In total we found 44 fungi. A few of us were interested in tasting the edible species (although this did not apply to me).
Later in the afternoon it began to rain and as we headed back towards the cars it rained more and more, and the paths became very muddy. Fortunately, our health and safety contact telephone numbers were not required and we each got back in one piece. The rain certainly did not spoil our day.
Many thanks to our leader, Andy Woodall from the Mid-Yorkshire Fungus Group, for a lively and entertaining day of mycology, and for patiently answering all our questions. I was sorry that we did not find any magical Earthstars (my favourite fungi) but those can wait for another day.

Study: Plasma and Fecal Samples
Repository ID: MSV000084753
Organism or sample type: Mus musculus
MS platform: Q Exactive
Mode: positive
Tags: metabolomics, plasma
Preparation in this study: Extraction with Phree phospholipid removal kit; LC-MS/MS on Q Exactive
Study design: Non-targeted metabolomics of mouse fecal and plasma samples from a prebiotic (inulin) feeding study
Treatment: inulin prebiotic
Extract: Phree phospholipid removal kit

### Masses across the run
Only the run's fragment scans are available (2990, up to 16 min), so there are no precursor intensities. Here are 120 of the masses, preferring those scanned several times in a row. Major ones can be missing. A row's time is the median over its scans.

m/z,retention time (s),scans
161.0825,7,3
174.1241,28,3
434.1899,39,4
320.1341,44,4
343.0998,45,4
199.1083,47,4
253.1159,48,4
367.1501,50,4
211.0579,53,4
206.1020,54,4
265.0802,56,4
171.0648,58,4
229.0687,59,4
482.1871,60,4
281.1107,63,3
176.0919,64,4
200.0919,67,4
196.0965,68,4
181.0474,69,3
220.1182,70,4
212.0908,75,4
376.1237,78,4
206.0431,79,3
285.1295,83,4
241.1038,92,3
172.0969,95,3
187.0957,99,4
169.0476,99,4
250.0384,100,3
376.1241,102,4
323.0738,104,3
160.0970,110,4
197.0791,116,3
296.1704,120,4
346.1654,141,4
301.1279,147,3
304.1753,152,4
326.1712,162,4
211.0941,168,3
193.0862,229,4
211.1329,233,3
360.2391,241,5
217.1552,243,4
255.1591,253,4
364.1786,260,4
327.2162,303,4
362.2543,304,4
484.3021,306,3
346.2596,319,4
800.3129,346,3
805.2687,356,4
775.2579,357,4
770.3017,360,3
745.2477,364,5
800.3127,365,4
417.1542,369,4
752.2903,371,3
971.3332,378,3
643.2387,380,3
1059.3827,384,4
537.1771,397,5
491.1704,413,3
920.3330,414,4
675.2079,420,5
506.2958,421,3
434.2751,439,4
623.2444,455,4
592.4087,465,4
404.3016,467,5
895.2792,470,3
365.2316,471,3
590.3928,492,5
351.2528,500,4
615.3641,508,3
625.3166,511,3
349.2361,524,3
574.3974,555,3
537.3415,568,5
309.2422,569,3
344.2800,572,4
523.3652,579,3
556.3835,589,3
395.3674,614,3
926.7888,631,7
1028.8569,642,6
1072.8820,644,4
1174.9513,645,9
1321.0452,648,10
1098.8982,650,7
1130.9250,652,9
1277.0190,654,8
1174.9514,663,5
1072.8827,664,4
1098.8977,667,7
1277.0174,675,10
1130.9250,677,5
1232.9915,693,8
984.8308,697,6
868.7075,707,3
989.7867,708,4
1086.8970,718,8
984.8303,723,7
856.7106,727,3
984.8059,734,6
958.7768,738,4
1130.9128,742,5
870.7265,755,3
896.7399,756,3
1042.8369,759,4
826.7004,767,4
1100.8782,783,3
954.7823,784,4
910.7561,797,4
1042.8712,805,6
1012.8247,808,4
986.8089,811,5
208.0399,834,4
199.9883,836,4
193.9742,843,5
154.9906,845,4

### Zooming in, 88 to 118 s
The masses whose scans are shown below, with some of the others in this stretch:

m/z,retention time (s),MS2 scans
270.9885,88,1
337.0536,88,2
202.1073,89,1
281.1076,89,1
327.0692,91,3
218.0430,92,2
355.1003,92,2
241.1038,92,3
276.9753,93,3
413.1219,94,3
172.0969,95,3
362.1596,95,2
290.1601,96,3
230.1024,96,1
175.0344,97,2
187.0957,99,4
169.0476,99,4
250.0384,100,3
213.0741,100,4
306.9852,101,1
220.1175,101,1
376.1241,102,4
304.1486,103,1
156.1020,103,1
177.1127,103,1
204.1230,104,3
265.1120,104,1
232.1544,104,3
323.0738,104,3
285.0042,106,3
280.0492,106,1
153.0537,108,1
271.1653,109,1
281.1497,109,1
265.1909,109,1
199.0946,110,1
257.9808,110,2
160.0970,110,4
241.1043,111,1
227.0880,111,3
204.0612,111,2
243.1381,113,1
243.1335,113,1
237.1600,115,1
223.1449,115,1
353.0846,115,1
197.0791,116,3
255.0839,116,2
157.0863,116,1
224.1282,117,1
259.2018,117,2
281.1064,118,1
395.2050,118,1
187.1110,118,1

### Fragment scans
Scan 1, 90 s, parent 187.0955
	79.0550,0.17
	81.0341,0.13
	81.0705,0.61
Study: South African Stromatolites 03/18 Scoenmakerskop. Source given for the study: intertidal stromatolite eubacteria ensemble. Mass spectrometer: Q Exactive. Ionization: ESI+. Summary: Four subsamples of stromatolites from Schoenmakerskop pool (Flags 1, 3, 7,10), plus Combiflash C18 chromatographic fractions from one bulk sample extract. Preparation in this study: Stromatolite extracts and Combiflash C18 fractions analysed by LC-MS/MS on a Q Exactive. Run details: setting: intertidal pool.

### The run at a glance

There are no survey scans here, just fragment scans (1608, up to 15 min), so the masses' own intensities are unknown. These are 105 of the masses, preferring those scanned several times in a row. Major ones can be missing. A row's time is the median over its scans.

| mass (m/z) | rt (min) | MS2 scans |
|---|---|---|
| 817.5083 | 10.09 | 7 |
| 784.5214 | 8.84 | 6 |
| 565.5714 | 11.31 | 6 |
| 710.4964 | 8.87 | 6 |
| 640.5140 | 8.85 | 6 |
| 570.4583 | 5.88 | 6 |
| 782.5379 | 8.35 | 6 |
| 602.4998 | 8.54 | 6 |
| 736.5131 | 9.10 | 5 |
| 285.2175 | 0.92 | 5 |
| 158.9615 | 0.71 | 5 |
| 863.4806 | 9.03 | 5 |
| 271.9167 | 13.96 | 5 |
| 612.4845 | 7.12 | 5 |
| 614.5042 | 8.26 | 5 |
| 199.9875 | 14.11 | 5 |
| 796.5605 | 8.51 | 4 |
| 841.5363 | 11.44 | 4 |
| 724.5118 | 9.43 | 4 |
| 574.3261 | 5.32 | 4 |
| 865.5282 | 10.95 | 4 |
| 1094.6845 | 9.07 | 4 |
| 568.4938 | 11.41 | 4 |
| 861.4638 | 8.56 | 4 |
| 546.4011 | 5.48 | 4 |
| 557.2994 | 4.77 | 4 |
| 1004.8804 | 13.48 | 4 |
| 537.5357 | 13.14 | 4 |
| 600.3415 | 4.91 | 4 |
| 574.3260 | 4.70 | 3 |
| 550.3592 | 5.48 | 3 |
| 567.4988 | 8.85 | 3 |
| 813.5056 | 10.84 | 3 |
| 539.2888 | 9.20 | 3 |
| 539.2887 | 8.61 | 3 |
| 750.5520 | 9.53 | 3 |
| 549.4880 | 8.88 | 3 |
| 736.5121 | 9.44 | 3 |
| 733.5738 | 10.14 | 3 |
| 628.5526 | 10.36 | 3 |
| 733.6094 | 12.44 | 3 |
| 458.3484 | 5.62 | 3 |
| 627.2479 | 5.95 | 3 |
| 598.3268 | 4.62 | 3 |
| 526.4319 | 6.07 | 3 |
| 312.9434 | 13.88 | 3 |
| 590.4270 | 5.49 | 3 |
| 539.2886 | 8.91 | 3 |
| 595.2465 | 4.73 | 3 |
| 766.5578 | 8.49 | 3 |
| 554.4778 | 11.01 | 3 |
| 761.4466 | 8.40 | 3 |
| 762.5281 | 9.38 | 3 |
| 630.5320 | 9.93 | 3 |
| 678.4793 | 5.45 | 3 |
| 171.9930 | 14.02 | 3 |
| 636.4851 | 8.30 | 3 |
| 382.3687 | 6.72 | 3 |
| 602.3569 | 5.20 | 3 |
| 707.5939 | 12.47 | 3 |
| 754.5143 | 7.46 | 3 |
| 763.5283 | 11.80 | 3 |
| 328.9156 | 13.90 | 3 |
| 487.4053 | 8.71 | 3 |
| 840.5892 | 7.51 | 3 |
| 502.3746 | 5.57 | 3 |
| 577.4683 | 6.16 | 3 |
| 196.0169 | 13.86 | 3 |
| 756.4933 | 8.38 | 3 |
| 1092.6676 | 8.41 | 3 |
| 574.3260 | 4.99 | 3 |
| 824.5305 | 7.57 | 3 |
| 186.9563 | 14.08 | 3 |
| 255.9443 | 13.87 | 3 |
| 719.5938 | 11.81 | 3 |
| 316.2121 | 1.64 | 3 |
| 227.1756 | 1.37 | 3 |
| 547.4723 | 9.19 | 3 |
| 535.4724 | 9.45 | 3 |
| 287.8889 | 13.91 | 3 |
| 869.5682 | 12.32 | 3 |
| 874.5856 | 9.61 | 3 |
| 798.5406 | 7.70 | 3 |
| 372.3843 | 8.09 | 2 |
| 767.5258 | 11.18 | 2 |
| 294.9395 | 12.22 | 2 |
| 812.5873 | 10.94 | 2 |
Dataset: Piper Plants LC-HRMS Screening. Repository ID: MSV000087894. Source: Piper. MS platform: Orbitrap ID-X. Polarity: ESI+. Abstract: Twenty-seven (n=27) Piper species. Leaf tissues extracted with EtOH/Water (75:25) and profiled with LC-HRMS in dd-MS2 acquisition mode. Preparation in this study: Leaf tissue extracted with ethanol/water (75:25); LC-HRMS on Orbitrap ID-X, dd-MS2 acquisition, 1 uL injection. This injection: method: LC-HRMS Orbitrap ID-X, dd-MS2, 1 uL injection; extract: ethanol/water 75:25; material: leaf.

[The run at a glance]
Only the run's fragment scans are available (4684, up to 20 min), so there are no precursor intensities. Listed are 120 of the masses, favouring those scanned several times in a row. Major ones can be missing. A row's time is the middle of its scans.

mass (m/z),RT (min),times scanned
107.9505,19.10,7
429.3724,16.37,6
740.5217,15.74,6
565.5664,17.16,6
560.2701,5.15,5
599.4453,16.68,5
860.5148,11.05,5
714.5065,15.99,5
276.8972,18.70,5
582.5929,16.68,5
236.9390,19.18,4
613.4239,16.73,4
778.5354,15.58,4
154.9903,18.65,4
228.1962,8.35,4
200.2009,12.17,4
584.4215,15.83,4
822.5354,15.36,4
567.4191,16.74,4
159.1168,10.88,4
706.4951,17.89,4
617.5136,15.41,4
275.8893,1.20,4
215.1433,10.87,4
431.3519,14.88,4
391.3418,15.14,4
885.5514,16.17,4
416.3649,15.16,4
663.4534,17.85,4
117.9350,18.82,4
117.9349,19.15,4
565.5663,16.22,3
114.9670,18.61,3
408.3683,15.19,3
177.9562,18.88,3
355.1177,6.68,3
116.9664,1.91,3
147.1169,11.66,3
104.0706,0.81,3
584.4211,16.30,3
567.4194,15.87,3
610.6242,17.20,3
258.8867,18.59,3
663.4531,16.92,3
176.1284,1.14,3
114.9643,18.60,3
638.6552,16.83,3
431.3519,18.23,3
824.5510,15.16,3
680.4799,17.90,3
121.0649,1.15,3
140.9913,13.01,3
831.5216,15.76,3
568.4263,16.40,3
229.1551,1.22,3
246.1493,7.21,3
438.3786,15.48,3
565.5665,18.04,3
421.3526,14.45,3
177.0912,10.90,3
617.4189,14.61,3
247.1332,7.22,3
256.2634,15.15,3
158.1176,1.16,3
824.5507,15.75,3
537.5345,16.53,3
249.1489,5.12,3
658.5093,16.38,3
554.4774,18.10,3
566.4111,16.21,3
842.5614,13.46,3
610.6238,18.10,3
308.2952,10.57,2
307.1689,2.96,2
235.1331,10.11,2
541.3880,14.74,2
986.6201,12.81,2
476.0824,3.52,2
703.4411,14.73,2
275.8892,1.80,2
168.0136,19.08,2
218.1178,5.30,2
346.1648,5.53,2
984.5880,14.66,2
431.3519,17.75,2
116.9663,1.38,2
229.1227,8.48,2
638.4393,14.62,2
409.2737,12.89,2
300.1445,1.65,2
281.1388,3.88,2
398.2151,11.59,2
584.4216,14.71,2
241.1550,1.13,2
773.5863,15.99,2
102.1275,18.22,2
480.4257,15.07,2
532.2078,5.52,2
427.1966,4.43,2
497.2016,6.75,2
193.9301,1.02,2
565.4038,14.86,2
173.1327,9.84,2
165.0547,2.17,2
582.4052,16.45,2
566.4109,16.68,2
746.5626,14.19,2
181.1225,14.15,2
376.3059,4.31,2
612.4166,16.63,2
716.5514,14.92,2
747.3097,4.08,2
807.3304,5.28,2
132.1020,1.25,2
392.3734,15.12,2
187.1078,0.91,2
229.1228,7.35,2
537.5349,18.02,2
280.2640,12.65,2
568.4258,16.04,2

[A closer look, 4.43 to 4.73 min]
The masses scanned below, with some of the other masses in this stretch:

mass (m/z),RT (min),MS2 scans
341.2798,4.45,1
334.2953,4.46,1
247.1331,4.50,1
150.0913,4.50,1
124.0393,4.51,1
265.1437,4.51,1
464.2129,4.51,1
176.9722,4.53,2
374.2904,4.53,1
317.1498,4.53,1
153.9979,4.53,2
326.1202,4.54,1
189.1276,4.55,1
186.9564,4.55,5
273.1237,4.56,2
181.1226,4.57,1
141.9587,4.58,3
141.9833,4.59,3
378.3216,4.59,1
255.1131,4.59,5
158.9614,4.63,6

After a good run through in the minibus, a Merlin was seen flying over a field as we approached Spurn on a bright day with a fresh southerly wind. A sea-watch first at the Warren produced Arctic Skuas, Gannets, Fulmars, Sandwich and Common Terns and a Brent Goose, while packs of Common Scoters and Teal were moving through. Near the sea-watching hide, a Whinchat was found on a fence where it gave close views, a good start! As wewalked along the road from the Warren checking the bushes, it was obvious that there was a distinct lack of passerines with only Chiffchaff and Willow Warbler seen. During a lunch stop by the Crown and Anchor Inn a Wheatear was found below the sea wall and the report of a Pied Flycatcher in the car park was worth investigation, but the bird did not oblige. After lunch we visited Kilnsea Wetlands, with the prospect of seeing both Pectoral and Curlew Sandpipers our main objective. The Curlew Sandpiper gave good views along with Greenshank, Ruff and Dunlin but the Pectoral Sandpiper remained elusive, though we did cover all the possible sites. Seven species of duck were also seen including Pintail, Shoveler and Wigeon. High tide was approaching as we returned to the centre to obtain close views of waders in the estuary. We were greeted with a fantastic display of Grey Plovers and Knots, some still in their breeding plumage, Bar-tailed Godwits, Sanderlings and Dunlins, there were thousands of waders all along the tide line, together with 12 Little Egrets. Speculation was made of the possibility of a Whimbrel and one member persevered until he found one! A great ending to an excellent days birding with 80 species being recorded.